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How Google utilizes machine learning for its Pixel portrait mode

Have you ever wondered how Pixel 3 and Pixel 3 XL predict depth of field without the use of a dual camera? In a post on its official blog, the Mountain View giant explains in detail how you can take advantage of machine learning and do amazing things with it.

The third generation Google Pixels both have the some of the best cameras on a smartphone today. Yet, many have  wondered how it is possible to achieve such incredible results using a single sensor instead of two or three, as already seen on competing devices. In fact, even without a second rear camera, Google devices produce a bokeh effect in portrait mode thanks to software.

Last year the Pixel 2 and Pixel 2 XL used Phase Detection Autofocus (PDAF), also known as dual-pixel auto focus, along with a homemade algorithm. The PDAF captures two slightly different photos of the same scene and creates a parallax effect for a depth effect. But that wasn't enough for Google.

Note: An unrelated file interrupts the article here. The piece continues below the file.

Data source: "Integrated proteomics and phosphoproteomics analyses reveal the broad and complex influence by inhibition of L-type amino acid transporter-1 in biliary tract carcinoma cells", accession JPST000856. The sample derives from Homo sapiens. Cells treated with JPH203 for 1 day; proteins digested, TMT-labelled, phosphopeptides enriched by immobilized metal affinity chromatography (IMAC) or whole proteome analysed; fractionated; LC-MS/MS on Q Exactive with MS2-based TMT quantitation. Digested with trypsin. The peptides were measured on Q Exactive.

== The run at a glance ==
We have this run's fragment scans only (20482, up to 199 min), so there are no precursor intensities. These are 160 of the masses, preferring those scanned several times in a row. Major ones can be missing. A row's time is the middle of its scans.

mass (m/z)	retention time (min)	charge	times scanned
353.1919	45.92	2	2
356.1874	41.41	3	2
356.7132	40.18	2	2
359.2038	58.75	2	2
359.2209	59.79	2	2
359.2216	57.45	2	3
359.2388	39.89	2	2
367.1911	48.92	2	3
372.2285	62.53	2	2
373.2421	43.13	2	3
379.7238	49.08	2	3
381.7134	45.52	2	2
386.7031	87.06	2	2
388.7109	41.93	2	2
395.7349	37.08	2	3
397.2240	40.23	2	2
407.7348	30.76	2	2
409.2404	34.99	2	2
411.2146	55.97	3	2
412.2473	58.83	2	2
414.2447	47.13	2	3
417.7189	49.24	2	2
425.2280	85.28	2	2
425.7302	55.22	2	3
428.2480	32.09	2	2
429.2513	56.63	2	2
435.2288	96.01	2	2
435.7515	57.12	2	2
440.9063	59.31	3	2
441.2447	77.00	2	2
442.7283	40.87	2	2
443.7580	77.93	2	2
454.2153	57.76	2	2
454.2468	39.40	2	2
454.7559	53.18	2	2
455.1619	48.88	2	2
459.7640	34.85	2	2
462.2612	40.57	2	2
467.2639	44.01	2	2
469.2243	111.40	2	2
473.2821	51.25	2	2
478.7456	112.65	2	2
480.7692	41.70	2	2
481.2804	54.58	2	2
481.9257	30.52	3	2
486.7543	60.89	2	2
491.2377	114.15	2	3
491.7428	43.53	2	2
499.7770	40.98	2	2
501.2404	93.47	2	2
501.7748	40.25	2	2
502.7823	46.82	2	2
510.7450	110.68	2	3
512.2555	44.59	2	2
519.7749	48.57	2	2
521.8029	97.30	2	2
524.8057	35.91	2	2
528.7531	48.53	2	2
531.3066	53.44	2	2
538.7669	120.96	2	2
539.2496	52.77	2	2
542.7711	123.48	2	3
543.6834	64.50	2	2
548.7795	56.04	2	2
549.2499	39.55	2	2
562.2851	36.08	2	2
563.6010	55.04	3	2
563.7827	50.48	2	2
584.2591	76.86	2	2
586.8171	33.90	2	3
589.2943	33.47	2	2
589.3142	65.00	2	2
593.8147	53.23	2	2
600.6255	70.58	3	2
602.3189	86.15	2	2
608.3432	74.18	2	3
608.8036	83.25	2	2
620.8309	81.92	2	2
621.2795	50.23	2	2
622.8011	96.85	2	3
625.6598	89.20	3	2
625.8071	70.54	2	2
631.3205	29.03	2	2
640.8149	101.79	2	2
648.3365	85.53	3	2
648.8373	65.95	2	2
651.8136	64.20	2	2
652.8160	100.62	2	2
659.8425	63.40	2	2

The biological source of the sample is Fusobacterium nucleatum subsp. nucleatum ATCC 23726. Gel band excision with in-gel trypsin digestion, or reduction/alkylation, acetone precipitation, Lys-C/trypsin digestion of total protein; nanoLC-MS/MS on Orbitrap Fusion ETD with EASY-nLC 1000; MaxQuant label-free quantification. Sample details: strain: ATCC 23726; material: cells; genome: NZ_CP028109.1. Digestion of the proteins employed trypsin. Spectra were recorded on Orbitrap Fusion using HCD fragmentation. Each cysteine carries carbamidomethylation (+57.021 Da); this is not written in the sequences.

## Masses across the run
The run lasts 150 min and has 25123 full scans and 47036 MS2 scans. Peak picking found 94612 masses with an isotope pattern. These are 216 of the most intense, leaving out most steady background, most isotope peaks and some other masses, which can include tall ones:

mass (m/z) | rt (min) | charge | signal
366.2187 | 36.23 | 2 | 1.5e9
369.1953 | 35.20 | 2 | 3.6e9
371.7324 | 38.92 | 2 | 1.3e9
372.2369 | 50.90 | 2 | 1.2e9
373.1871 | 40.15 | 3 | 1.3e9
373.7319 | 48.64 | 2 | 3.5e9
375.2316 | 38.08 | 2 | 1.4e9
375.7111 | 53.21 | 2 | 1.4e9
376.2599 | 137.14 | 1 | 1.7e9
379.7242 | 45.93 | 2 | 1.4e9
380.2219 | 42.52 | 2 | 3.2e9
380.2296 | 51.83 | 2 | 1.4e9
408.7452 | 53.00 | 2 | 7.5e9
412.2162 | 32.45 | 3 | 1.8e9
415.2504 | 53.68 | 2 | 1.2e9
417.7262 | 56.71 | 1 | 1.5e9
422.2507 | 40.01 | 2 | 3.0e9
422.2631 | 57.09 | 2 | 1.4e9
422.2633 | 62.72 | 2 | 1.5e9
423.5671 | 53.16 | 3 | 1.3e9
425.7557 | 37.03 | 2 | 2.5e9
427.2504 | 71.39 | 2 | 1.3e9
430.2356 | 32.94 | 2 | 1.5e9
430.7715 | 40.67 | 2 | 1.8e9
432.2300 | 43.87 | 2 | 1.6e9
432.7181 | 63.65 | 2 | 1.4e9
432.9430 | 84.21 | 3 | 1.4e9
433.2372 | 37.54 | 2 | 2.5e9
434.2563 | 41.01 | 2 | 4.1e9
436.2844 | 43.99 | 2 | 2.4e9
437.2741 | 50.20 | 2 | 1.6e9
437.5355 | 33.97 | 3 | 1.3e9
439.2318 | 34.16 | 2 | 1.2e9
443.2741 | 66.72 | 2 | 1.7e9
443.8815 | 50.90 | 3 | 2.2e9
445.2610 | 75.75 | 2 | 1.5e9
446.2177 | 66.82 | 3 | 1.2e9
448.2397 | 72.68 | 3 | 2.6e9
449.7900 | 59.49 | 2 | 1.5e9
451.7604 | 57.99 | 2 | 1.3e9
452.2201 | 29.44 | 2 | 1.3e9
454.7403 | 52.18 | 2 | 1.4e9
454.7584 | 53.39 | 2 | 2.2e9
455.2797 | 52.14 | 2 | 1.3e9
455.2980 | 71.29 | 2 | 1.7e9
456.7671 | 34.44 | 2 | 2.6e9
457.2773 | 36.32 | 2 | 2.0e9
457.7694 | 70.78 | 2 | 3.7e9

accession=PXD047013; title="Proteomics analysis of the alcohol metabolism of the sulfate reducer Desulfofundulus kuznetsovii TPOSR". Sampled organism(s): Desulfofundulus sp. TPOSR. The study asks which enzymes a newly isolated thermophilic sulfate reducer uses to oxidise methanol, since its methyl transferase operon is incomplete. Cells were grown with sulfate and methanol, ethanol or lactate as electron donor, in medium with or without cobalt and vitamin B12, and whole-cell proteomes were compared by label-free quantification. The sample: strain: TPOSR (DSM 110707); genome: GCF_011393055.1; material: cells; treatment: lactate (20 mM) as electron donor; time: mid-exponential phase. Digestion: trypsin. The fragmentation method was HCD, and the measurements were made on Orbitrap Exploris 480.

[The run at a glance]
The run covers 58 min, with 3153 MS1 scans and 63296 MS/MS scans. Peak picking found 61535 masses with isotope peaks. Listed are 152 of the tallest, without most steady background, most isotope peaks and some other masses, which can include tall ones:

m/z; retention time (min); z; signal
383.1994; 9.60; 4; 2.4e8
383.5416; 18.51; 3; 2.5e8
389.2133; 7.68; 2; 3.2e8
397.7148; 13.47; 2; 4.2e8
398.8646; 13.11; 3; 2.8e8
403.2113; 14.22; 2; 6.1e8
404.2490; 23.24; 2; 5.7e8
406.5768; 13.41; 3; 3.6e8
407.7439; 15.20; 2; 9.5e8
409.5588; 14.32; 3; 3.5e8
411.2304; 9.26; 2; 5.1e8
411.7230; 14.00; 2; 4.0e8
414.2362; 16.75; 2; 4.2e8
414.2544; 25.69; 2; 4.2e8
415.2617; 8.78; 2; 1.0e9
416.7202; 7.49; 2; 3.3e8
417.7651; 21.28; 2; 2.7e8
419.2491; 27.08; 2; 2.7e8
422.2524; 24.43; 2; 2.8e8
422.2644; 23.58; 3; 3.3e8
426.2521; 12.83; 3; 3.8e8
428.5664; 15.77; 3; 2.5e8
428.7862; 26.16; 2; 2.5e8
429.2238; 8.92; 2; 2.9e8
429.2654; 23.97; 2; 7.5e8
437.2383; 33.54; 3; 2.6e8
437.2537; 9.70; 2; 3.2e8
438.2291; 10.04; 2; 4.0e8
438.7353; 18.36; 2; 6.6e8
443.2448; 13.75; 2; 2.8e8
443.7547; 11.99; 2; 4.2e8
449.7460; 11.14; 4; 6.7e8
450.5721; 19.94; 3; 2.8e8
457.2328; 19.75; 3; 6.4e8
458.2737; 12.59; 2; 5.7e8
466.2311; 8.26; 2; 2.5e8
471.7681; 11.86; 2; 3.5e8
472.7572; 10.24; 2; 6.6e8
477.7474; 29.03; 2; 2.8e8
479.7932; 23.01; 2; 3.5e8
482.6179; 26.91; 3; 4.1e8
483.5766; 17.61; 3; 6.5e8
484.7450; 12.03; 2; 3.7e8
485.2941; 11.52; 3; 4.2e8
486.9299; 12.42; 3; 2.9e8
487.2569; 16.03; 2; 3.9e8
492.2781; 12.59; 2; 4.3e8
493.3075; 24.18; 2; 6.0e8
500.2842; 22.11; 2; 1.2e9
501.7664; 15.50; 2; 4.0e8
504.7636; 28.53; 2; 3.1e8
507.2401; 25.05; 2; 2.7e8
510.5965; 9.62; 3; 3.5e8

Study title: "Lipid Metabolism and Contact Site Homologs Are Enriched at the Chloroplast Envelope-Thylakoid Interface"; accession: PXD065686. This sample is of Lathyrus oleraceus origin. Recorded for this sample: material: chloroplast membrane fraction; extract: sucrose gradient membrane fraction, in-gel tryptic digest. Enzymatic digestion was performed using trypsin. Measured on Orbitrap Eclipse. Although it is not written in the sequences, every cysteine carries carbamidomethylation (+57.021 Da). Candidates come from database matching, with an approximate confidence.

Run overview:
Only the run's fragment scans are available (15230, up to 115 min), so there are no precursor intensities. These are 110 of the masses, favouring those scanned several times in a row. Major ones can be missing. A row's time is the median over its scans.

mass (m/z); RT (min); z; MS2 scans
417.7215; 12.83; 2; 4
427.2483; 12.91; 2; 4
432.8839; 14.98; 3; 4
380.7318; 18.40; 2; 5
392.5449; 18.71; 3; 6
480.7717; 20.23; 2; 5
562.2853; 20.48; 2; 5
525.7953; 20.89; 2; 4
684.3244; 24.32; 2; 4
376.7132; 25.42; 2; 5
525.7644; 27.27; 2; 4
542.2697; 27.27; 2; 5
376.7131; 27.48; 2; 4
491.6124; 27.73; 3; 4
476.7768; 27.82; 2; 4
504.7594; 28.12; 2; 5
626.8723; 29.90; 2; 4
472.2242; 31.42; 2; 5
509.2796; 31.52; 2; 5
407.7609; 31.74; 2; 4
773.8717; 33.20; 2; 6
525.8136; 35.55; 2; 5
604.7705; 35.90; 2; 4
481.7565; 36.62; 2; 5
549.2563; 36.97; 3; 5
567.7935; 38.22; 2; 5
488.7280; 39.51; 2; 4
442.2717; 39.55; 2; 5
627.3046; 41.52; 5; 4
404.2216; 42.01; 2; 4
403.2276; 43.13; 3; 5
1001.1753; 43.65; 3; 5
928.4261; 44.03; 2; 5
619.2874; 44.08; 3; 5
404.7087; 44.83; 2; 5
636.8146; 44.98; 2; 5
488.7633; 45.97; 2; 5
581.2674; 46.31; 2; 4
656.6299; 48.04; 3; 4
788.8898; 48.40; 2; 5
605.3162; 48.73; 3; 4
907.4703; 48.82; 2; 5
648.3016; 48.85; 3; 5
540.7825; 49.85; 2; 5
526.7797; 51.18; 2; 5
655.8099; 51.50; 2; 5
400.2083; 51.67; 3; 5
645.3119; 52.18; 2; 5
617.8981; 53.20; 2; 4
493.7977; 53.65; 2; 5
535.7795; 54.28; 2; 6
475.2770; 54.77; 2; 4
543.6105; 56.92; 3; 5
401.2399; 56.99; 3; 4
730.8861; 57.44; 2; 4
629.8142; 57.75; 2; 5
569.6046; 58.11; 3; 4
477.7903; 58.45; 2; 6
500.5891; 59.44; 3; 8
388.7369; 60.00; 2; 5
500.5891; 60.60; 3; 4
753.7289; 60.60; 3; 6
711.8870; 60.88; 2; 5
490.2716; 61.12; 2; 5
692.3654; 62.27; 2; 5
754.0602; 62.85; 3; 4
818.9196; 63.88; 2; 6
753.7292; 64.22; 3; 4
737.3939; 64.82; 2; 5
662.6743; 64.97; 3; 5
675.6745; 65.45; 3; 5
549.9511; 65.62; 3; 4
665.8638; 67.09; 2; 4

With the Pixel 3 models, the world's best search engine has made a few tweaks, including the comparison of blurred images in the background with closer images focused differently. Google then uses AI and machine learning to count the number of pixels in an image of a person's face in order to estimate their distance from the camera.

google pixel 5 phones case
This "homemade" cover allowed Google to use only one camera on its Pixels. / © Google

The company has even built a cover (if we can call it that) which can house five Pixel 3 devices to take five identical photos at once, but at different angles. Using WIFI, the company captured the images simultaneously (or in about 2 milliseconds from each other), allowing it to create five different parallaxes, thus helping to create a more accurate depth effect.

Don't you think it's amazing what Google has been able to do with just one camera? Let us know in the comments.

Source: Google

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